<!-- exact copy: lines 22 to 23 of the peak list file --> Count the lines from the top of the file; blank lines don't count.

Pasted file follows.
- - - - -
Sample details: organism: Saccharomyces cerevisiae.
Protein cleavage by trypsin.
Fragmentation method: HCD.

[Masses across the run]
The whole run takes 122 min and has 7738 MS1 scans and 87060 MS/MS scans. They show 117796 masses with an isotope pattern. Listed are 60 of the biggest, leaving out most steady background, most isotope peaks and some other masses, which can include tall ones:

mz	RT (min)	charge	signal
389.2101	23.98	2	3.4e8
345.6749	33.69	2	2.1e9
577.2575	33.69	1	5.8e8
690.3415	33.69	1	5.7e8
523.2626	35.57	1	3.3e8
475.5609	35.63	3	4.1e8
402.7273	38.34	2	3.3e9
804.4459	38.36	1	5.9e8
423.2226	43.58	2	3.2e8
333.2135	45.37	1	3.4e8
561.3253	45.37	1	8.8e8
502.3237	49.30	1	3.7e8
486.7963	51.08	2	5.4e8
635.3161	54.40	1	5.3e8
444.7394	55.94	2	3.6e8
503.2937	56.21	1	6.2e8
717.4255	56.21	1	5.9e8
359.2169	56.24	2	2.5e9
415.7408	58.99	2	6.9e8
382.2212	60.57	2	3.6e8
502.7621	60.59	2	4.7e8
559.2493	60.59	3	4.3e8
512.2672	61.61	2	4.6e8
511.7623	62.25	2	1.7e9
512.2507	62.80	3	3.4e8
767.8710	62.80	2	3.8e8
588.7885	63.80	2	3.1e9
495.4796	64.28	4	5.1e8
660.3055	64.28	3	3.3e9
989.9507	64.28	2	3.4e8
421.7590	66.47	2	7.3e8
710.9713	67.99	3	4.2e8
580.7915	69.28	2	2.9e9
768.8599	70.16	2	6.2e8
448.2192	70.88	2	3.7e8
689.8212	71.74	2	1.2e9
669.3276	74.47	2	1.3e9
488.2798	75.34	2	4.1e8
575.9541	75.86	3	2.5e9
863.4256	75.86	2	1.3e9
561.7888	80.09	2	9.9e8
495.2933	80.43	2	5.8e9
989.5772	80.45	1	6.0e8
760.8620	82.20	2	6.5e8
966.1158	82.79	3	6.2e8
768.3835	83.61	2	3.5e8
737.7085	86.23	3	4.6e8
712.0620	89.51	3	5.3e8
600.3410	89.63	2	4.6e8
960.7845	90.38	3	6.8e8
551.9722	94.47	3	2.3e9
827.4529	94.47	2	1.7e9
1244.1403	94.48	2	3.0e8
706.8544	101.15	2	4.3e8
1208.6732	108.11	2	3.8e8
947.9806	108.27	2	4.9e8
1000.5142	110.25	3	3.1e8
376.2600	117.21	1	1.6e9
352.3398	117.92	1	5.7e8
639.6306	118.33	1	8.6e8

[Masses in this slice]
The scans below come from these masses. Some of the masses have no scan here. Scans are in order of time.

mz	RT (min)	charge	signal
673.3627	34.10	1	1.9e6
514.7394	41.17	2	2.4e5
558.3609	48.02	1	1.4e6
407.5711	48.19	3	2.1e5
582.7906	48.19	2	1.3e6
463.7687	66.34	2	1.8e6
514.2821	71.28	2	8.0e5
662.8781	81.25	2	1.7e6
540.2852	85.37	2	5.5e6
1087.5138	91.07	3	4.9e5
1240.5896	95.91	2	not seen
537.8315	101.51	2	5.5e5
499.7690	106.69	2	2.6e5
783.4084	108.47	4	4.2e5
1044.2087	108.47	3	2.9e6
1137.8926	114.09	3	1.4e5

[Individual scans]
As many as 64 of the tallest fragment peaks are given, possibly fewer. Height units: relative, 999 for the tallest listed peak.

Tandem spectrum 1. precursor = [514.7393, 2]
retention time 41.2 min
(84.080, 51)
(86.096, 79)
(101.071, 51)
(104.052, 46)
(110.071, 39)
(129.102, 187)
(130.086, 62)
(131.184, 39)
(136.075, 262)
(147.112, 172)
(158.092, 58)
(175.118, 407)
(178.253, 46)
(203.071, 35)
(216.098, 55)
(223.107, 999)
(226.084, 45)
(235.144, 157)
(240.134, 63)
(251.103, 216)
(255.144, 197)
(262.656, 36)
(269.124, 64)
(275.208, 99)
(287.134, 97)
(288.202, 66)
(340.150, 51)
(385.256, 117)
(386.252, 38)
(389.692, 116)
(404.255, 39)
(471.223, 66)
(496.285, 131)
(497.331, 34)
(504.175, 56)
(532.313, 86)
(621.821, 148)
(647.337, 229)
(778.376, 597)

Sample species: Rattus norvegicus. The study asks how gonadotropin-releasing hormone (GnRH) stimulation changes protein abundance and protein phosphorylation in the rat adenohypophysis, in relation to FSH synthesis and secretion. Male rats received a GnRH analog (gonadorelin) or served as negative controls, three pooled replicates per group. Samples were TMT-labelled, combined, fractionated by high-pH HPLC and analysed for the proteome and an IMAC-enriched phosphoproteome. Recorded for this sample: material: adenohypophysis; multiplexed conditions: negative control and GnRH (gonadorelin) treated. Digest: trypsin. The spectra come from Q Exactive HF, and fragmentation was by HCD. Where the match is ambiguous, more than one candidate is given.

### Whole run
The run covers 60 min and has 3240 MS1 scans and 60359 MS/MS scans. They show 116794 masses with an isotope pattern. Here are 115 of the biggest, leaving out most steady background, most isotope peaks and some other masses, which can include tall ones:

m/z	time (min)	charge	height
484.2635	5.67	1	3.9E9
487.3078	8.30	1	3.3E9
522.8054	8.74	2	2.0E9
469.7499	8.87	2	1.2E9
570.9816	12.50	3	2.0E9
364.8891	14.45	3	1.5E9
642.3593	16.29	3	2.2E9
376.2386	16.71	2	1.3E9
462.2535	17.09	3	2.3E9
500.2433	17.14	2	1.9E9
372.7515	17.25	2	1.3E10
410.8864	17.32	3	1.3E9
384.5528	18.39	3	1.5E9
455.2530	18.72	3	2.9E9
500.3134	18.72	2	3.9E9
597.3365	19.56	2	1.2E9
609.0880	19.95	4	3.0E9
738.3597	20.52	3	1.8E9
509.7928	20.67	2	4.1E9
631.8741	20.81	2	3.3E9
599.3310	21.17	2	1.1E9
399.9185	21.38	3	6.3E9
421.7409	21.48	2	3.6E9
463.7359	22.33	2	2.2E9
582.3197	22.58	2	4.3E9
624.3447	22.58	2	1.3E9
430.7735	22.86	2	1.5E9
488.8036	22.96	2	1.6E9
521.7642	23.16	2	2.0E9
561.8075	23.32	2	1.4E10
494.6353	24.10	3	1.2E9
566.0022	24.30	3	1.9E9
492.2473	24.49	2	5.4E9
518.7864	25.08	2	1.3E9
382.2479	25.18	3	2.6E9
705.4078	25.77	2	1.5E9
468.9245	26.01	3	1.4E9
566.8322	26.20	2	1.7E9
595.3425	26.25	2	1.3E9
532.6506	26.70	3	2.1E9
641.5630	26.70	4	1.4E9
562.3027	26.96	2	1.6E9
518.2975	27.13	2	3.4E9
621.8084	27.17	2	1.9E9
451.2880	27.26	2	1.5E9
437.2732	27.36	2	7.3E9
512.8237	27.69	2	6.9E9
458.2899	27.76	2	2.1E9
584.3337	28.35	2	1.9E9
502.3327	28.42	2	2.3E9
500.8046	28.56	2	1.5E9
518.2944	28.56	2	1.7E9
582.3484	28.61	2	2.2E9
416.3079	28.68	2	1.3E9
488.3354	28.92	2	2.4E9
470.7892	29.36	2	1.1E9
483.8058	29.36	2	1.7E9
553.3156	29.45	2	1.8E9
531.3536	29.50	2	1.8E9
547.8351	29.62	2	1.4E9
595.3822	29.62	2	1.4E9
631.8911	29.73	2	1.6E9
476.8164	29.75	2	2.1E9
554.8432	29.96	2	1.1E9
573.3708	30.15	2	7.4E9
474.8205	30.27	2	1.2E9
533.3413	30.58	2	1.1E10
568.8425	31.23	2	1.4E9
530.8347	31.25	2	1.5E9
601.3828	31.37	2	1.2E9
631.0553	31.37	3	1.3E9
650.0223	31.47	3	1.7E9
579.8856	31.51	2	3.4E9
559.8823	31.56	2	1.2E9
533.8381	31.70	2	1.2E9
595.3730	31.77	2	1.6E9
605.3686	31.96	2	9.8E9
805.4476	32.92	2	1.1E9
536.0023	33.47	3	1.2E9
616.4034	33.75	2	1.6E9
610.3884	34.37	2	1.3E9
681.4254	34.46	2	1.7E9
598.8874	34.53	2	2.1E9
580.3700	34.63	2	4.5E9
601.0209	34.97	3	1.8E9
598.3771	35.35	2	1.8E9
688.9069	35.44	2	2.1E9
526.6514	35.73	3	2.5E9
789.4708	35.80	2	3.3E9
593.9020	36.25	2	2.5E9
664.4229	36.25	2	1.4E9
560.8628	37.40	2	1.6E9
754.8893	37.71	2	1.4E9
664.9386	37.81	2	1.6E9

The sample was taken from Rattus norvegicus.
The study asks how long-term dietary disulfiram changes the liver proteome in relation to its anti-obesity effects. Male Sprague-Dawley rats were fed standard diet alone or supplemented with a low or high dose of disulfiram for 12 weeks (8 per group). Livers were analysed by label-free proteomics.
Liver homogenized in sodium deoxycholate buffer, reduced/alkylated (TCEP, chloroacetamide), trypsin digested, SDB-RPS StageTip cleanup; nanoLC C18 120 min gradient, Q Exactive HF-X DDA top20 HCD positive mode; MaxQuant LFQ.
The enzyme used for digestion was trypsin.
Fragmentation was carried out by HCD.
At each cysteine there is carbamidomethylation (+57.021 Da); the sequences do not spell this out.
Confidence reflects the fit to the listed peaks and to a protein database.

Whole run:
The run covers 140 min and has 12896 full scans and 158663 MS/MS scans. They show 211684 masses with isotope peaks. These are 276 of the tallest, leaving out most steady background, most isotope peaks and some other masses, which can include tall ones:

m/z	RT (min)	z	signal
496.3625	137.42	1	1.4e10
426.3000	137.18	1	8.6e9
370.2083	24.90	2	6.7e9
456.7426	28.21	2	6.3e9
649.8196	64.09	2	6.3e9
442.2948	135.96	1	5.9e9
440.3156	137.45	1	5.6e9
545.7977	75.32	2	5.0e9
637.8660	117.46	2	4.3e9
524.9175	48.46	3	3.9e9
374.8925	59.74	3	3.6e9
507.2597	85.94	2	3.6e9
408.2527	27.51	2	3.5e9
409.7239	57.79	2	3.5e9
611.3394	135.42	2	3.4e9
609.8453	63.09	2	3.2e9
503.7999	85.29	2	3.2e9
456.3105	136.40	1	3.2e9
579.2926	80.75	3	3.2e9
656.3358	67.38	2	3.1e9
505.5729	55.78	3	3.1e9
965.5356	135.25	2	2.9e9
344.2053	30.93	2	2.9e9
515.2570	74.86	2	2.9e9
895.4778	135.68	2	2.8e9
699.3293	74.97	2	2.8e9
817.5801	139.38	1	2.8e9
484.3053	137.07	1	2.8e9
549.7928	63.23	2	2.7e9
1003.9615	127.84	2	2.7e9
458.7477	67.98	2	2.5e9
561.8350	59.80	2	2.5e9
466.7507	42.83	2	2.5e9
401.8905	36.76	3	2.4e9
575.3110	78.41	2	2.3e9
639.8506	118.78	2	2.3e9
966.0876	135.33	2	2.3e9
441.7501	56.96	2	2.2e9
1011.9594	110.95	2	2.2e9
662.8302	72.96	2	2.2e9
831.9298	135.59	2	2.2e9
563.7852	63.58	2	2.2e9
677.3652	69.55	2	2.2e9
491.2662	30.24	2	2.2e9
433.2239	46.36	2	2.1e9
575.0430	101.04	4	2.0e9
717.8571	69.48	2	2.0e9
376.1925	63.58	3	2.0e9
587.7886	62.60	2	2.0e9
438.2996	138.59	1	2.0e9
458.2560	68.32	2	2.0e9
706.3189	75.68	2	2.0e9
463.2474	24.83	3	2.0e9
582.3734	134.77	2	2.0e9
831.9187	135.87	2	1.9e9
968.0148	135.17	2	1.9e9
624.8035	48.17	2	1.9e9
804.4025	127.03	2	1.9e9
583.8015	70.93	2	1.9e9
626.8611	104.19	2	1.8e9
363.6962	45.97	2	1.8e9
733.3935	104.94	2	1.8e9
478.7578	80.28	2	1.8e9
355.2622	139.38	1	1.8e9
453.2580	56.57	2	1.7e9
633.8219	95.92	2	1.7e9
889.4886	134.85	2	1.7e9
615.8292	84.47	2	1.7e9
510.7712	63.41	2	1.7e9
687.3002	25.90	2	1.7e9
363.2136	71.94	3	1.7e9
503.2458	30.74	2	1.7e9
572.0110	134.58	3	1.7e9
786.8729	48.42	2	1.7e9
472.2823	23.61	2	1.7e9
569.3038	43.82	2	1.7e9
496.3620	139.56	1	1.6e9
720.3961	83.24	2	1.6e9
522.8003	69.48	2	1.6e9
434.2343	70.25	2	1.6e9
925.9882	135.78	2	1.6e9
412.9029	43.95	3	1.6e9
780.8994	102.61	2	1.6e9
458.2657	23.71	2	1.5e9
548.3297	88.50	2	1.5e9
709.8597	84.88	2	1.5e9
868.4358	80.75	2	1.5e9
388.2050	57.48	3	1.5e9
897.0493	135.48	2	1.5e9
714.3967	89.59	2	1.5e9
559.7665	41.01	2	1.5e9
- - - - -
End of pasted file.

503.2937	56.21	1	6.2e8
717.4255	56.21	1	5.9e8